PI Contribution Pathogenic neisserial species, Neisseria meningitidis and N. gonorrhoeae, cause a range of focal and disseminated infections which lead to serious morbidity and all too often morality. Unlike the situation with other serogroups of meningococci, the lack of immune response to the capsule of serogroup B strains, the most prevalent meningococcus serogroup in Europe and America, has led to development of Bexsero® by Novartis/GSK Vaccines, a protein- and outer membrane vesicle-based vaccine. Whilst significant progress has been made towards the eradication of meningococcal disease it is accepted that no current vaccine can completely prevent all forms of the disease due to the variable nature of the antigens in existing vaccines. To this end our research group has identified two meningococcal surface proteins, Msf and Opc which enable bacteria to bind to vitronectin and in doing so avoid killing by the immune system. Our studies have shown that immunising with recombinant form of the vitronectin binding region of both Msf and Opc leads to the production of antibodies which are both function blocking and bactericidal. Our current studies are examining the population structure of Msf and Opc in order to inform vaccine design. Strains within N. gonorrhoeae are even more variable than those within N. meningitidis meaning we are still many years from a gonococcal specific vaccine, a concern given the evolution of multi-drug resistant gonococci. Given that Bexsero® contains antigens which are also expressed by gonococci it is possible that this vaccine may offer some cross protection against gonococcal infection.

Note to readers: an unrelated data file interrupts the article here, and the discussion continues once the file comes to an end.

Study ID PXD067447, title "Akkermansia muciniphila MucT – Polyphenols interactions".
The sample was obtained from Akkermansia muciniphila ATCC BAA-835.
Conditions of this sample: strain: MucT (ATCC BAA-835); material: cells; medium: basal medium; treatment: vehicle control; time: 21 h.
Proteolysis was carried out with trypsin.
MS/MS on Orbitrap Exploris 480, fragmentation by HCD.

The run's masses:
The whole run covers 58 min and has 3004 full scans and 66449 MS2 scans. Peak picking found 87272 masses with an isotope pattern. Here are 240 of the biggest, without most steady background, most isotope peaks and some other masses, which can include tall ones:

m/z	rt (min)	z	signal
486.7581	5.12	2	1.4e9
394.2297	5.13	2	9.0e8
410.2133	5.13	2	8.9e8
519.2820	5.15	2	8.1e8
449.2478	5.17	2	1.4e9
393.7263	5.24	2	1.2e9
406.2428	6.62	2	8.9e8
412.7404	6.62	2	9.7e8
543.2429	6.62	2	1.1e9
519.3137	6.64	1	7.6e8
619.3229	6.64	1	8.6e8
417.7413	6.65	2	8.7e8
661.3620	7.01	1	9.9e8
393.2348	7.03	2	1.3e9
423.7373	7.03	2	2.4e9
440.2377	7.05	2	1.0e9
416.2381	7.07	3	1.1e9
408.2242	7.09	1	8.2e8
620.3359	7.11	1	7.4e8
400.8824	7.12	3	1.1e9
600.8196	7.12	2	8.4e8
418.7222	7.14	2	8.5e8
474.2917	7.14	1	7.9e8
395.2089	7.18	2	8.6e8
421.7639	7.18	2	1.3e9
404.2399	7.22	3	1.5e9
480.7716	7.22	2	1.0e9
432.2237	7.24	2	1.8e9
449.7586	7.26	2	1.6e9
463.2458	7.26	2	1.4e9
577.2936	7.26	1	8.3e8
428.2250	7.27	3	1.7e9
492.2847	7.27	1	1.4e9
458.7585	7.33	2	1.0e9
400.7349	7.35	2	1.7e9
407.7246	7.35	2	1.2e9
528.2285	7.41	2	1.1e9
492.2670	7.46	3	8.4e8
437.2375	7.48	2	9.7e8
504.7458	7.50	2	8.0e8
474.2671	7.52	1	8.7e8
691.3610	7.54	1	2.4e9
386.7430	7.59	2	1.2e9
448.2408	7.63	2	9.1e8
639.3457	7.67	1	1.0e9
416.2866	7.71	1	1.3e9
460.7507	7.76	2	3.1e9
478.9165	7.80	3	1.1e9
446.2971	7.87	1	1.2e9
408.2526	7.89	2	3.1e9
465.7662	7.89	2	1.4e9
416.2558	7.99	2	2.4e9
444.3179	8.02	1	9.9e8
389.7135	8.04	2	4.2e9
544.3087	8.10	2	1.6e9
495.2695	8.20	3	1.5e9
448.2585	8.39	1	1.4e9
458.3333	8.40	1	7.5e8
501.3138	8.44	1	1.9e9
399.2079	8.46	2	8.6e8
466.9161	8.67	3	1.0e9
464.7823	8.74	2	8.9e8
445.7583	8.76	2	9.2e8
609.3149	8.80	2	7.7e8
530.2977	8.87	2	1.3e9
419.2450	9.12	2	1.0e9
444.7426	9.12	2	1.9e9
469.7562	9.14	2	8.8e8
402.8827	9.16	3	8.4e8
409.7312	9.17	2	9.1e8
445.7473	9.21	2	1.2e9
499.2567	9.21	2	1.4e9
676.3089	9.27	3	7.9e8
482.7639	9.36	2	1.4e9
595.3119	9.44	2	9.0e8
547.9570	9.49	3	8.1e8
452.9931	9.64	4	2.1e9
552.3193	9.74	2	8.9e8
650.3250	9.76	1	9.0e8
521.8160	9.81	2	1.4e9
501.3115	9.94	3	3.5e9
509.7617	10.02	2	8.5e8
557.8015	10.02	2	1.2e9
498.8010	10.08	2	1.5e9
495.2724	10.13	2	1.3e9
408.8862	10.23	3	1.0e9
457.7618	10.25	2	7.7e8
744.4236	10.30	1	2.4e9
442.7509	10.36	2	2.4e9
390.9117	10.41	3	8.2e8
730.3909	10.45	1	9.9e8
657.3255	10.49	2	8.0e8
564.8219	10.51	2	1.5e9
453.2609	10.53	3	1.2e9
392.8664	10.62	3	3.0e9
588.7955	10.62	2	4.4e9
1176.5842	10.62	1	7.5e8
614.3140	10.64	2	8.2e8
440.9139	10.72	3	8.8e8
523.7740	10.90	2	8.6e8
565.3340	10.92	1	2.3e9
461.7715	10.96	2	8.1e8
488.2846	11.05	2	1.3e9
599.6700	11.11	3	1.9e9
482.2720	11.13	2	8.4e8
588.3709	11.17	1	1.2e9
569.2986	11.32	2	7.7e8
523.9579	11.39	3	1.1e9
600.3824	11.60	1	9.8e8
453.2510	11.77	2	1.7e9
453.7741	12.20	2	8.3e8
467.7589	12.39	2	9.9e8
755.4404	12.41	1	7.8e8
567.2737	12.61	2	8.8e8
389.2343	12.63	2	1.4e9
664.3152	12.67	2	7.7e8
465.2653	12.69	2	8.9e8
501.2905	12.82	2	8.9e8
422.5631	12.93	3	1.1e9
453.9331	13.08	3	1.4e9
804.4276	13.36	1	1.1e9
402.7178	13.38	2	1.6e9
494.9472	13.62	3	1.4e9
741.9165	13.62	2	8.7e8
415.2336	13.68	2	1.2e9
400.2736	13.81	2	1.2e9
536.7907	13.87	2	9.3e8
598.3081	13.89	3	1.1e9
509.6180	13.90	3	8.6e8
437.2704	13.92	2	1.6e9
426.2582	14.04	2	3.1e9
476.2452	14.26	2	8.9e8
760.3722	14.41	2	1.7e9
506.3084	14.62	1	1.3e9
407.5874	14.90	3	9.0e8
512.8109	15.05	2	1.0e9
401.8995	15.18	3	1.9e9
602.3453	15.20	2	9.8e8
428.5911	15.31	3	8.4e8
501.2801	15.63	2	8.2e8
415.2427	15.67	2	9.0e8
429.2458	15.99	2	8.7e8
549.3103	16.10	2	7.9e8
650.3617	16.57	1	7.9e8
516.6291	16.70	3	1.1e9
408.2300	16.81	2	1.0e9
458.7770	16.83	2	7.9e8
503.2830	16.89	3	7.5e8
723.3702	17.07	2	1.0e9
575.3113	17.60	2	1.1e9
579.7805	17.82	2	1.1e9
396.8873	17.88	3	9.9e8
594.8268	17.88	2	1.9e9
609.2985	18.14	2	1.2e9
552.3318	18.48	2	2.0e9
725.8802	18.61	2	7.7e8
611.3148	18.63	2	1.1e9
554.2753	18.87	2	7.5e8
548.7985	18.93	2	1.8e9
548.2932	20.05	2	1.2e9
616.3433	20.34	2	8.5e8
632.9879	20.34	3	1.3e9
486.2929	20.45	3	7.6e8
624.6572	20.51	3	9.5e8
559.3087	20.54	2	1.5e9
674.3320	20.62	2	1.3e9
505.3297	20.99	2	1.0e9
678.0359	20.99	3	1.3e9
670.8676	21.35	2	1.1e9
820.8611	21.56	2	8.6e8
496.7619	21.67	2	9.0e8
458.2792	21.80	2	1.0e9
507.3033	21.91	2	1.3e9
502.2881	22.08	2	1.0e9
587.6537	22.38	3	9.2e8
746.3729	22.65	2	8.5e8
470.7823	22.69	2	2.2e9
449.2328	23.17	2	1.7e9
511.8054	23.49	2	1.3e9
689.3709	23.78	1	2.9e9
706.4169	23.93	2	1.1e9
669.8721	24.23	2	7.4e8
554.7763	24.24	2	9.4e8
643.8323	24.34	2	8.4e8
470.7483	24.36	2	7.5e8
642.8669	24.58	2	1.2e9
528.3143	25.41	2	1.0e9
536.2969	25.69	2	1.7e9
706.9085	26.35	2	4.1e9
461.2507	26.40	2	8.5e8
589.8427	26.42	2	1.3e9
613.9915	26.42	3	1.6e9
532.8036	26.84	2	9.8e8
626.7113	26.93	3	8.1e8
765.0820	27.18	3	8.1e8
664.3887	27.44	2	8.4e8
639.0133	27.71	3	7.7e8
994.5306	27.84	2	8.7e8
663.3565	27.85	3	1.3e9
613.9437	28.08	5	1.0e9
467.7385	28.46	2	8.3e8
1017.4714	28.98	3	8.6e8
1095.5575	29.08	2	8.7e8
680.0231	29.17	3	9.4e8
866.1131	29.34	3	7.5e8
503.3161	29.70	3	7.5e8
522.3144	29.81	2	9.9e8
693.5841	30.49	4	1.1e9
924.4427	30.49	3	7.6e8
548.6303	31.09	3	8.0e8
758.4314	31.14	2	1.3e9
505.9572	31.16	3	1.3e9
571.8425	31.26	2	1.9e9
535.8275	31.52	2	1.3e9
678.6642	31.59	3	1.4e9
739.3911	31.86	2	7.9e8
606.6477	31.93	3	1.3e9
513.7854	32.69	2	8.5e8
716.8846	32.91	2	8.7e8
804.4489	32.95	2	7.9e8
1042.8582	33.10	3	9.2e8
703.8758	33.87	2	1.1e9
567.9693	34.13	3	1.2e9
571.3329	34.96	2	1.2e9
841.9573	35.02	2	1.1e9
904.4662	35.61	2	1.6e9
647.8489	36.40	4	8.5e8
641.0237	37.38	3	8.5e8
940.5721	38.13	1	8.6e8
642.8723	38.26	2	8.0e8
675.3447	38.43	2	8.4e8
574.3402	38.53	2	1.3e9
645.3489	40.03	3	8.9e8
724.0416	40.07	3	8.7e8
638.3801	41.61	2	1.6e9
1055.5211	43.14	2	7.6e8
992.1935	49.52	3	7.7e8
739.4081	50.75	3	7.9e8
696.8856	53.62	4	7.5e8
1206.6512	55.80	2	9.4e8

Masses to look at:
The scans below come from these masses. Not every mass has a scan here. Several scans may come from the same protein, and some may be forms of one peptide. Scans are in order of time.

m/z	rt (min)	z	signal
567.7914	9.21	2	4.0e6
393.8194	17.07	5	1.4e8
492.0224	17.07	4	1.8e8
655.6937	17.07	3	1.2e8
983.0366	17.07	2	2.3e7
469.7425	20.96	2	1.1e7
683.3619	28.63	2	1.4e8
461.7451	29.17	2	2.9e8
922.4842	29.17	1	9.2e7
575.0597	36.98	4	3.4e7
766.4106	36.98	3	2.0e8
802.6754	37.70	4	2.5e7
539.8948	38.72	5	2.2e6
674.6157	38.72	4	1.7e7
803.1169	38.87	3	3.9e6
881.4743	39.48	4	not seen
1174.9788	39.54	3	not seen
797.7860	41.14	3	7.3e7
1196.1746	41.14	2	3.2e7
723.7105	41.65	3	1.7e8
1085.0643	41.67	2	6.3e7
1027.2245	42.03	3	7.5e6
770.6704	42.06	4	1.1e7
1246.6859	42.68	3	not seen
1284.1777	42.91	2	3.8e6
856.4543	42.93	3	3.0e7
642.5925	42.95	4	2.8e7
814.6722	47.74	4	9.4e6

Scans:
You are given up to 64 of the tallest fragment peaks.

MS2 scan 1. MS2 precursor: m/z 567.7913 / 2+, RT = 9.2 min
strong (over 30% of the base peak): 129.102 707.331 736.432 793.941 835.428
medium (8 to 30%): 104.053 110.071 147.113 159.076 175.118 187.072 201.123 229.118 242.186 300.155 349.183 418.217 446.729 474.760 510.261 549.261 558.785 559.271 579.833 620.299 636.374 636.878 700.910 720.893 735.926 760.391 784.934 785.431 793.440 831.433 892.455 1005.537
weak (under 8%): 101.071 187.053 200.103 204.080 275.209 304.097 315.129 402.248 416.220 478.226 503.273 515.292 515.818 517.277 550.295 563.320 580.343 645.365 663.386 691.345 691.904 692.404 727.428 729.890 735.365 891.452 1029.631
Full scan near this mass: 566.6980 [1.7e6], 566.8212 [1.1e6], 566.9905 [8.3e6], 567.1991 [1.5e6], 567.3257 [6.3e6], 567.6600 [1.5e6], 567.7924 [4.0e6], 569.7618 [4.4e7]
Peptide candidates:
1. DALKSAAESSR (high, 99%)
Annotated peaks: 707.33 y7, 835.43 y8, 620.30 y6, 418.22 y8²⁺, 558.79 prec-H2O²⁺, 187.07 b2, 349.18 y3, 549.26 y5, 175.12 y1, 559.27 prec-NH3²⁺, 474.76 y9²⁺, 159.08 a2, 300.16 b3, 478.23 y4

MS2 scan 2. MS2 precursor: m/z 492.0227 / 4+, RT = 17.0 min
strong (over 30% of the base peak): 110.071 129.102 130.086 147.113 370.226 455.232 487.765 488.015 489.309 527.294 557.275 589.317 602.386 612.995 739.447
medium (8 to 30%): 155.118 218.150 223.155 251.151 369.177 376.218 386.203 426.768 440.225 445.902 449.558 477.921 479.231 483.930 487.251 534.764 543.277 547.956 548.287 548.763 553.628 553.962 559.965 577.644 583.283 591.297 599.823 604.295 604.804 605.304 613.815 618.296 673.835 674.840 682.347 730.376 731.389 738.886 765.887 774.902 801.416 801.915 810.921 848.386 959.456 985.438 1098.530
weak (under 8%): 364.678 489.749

Collaborator Contribution to explore the possibility of establishing 2 arms of collaborative research, the first being the inclusion of our vaccine targets in the next generation meningococcal vaccine under development at GSK Vaccines, Siena. Second, we are building our gonococcal research programme in Bristol and would like to run a study evaluating the impact of Bexsero® on gonococcal carriage and disease.